Kent Archaeological Review extract
 

The Discovery of a Denehole at Bexley.
by Derek Garrod.

An unusually heavy storm on Saturday 27th August, 1977 caused severe flooding in the Bromley and Bexley areas. Reported by the press as giving three inches of rain in three hours it certainly caused a modification to the back garden of an Arthur Cooper Off-License at Number 11, Dartford Road, Bexley, Kent.

On that day the manager, Mr Sparks, looked out of his window during the storm and noticed that his prize apple-tree was leaning at an unusual angle. Rushing out in the hope of propping it up he was amazed to find that a huge shaft had opened beneath it. Thanks to Mr Macey, of Arthur Cooper Ltd, the CKA was notified of the discovery and an examination made by the writer on behalf of the Kent Rescue Unit. It seems clear that the hole was the shaft of a denehole similar to others known in the Borough.

DRAWING: Bexley Denehole -- Plan.

Bexley Denehole -- Plan.

DRAWING: Bexley Denehole -- Section.

Bexley Denehole -- Section.

The shaft had a total depth of about 16 metres and a diameter of about 1.35 metres. The top had funnelled to a depth of about 3.30 metres probably where the soil and debris had been washed into it. In the sides of the shaft were two lines of shallow holes, placed opposite each other in pairs. These seemed too wide for toe-holds and it is likely that short lengths of wood were placed in each pair to give access to the denehole.

At the bottom of the shaft were six chambers set in two groups of three in the common double-trefoil arrangement. These had been cut into the solid chalk and were generally 9 metres long, 3 metres wide and 6 metres high. Detailed examination was made difficult by a 3 metre high cone of wet mud that had formed at the bottom of the shaft. Certainly by the comparatively small size of this cone the chambers must have remained largely empty since they were excavated. The north-west and south-west chambers had been joined up by the removal of the chalk between them save for a pillar left in place to support the roof. The natural chalk here appears to be capped by about 10 metres of orange, sandy soil through which the shaft was dug into the chalk below. In fact the roof of the north chamber had fallen in and this soil was exposed.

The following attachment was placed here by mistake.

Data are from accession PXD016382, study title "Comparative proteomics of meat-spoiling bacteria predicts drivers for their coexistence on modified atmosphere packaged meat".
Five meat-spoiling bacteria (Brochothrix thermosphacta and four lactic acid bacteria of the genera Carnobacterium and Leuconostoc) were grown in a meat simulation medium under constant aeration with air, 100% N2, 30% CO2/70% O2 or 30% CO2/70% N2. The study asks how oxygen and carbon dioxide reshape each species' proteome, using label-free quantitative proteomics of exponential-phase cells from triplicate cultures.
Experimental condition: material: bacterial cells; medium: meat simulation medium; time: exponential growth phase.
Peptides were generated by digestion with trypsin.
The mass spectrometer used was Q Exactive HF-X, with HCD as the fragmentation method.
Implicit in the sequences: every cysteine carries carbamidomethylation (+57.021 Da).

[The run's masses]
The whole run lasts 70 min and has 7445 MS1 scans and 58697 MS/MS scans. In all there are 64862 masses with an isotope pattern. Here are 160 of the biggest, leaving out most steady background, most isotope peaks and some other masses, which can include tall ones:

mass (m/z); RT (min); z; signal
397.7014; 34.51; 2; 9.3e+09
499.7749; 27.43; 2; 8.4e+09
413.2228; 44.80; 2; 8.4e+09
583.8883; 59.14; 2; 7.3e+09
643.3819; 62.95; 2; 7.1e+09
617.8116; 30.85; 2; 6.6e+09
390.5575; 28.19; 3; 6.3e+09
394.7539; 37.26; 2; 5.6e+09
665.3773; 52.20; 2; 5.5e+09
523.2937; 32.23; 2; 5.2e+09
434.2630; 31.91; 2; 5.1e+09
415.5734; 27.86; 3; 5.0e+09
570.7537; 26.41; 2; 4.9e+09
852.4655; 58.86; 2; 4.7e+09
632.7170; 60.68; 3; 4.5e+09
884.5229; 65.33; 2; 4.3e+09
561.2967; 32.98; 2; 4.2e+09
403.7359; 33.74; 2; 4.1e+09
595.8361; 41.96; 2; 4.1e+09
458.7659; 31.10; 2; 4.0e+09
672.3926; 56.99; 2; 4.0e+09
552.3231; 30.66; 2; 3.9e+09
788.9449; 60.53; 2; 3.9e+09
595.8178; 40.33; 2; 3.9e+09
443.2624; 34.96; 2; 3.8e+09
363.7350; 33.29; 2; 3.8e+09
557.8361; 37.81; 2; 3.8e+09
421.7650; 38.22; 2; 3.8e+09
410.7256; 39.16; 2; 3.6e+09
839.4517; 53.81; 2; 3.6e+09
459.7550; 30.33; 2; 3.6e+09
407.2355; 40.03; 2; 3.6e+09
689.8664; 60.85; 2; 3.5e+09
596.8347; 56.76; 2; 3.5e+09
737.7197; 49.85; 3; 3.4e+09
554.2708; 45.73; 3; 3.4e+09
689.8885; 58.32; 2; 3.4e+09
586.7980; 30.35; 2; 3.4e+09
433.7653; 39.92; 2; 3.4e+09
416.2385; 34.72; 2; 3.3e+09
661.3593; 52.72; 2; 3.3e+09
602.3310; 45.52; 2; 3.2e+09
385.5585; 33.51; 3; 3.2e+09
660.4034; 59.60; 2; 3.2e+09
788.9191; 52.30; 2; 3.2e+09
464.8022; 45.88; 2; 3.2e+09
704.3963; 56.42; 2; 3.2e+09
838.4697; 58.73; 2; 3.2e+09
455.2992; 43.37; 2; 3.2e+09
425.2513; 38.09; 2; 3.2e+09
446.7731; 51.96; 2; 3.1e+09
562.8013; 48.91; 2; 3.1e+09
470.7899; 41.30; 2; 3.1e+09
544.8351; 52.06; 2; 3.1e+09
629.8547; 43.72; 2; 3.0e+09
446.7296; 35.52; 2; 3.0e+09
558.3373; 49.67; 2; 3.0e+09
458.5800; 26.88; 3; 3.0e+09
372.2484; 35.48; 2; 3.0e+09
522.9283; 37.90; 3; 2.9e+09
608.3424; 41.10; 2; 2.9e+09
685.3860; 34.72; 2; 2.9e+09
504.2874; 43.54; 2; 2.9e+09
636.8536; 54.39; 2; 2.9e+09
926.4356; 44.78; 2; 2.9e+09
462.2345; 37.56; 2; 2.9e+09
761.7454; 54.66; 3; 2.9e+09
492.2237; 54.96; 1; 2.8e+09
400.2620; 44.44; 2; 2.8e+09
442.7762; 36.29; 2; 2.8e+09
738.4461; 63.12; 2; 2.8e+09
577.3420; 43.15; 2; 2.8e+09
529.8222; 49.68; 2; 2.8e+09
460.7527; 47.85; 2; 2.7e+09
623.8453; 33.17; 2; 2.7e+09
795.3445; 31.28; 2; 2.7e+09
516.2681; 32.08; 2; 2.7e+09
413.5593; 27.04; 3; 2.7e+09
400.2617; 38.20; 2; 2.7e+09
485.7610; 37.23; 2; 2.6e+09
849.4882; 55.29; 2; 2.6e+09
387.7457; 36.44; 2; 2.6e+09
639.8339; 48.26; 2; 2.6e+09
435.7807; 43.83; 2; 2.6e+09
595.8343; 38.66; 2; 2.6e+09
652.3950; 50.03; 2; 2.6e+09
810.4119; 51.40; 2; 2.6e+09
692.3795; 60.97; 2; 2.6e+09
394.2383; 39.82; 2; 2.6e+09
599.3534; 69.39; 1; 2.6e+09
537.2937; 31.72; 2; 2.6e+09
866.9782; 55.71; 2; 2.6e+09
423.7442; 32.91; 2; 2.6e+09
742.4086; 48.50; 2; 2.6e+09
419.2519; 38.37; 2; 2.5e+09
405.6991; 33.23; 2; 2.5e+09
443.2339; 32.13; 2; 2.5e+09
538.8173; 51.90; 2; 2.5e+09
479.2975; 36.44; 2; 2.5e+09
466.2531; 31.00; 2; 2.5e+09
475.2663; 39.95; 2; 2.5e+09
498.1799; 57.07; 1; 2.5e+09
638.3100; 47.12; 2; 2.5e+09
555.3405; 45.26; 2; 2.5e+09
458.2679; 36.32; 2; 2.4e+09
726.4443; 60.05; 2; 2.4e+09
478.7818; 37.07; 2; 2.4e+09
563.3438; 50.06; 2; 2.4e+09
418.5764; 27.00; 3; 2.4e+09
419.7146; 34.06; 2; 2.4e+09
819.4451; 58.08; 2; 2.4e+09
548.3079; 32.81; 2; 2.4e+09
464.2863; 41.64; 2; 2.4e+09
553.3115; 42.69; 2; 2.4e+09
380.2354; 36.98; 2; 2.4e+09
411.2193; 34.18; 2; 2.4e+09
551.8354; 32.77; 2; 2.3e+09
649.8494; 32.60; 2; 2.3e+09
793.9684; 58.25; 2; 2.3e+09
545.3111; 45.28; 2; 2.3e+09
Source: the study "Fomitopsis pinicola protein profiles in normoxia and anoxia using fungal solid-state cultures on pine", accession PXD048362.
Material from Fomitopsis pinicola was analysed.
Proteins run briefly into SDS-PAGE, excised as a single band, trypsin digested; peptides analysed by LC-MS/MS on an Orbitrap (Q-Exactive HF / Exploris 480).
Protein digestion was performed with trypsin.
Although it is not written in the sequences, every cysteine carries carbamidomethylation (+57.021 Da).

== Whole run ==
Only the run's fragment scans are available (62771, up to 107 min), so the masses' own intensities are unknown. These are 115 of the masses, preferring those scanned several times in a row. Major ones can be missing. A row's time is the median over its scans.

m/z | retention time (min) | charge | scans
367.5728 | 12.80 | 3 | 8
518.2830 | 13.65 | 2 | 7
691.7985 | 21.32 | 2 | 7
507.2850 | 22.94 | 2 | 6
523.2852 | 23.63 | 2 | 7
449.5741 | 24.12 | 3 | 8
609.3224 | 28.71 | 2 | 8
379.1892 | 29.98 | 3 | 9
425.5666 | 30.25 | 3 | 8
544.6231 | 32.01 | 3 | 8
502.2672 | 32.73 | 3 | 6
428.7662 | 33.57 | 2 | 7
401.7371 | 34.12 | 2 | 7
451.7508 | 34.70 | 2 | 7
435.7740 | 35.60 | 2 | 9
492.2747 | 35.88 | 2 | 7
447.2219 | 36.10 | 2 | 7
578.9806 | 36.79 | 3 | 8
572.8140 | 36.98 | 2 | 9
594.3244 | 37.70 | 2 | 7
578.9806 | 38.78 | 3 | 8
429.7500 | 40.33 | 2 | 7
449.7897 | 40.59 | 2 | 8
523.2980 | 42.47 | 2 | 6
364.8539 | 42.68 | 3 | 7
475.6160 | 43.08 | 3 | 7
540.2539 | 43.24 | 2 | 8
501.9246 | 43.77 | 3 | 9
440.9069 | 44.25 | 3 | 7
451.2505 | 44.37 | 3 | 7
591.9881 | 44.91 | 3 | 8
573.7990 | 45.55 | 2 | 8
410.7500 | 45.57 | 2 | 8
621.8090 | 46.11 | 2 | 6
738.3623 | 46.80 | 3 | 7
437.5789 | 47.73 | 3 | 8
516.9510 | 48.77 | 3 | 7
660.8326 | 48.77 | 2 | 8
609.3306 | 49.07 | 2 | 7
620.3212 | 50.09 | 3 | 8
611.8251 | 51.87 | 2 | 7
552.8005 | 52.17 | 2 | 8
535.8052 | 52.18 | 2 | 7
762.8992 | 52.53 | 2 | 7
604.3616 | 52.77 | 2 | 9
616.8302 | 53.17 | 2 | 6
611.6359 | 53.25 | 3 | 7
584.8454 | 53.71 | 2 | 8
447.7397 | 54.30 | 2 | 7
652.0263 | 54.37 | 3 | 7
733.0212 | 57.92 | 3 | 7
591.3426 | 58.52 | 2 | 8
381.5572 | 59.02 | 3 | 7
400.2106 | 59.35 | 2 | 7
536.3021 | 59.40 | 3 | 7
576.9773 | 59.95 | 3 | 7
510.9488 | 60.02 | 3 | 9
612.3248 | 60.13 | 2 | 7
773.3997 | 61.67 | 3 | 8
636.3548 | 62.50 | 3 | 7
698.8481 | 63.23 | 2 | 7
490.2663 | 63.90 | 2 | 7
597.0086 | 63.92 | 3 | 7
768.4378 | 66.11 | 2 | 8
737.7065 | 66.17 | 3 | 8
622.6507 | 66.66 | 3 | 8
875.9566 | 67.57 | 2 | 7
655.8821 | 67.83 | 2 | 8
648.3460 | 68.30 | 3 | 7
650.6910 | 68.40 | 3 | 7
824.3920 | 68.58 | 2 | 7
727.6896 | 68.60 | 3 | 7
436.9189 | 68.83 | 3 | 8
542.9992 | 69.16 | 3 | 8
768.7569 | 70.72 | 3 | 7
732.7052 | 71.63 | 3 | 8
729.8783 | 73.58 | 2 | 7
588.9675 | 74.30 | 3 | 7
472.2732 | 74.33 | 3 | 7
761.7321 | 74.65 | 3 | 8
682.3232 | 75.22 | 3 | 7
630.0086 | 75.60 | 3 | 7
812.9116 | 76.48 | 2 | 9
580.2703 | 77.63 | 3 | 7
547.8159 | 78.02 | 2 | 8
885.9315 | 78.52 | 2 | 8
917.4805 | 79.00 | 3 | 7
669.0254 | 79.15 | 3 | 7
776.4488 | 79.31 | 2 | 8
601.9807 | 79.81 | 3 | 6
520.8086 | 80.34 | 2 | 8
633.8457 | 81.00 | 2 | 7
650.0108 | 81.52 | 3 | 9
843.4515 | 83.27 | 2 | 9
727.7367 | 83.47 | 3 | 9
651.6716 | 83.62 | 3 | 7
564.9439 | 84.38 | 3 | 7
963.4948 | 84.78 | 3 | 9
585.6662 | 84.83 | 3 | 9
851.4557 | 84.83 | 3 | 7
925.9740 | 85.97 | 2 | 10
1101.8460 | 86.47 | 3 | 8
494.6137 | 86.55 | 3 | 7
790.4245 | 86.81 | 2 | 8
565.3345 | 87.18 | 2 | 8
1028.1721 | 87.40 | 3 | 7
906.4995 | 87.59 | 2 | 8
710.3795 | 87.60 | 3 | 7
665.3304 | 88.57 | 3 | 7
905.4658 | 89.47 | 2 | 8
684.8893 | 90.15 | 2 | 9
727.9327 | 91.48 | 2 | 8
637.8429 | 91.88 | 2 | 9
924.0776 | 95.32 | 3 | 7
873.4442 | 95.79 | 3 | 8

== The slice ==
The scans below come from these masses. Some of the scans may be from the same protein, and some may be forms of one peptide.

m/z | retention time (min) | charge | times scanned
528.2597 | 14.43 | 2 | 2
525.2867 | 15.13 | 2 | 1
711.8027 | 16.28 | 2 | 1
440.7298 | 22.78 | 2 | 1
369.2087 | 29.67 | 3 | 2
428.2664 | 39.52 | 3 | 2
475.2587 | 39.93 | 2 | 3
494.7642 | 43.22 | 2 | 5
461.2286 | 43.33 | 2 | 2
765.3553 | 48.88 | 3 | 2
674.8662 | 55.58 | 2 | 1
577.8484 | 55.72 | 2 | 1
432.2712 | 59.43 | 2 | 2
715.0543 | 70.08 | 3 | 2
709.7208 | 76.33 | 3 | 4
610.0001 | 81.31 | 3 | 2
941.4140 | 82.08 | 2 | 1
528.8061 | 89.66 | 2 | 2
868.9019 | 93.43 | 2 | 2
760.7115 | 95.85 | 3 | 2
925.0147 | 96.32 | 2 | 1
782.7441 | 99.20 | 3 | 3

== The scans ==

There has been much discussion on the function of these shafts. One suggestion is that they were dug for flint, but there is very little flint here and clearly this is not valid. The most probable explanation is that the shaft and chambers were dug for the extraction of chalk, being mainly used for spreading on farmland. Chalk Wells and Deneholes are the most common form and both types occur widely in West Kent. An excellent article was published by the late John Caiger (Kent Archaelogical Review Number 27 (1972), page 195) on Deneholes at Bexley and it must be that the shaft considered here is another Denehole. There is limited evidence that some date from medieval times, but clearly less elaborate forms of Chalk Well were still being dug in the 19th century. Photographs even exist showing the excavation of a Chalk Well and the dumping of barrow loads of chalk in small heaps over the adjacent landscape.

The writer, the CKA, and the Kent Unit wish to record their thanks to the architect of Arthur Cooper Ltd., to Mr Sparks and Mr Macey for their help and interest and also to Mr R Casey for providing the finished drawings.

 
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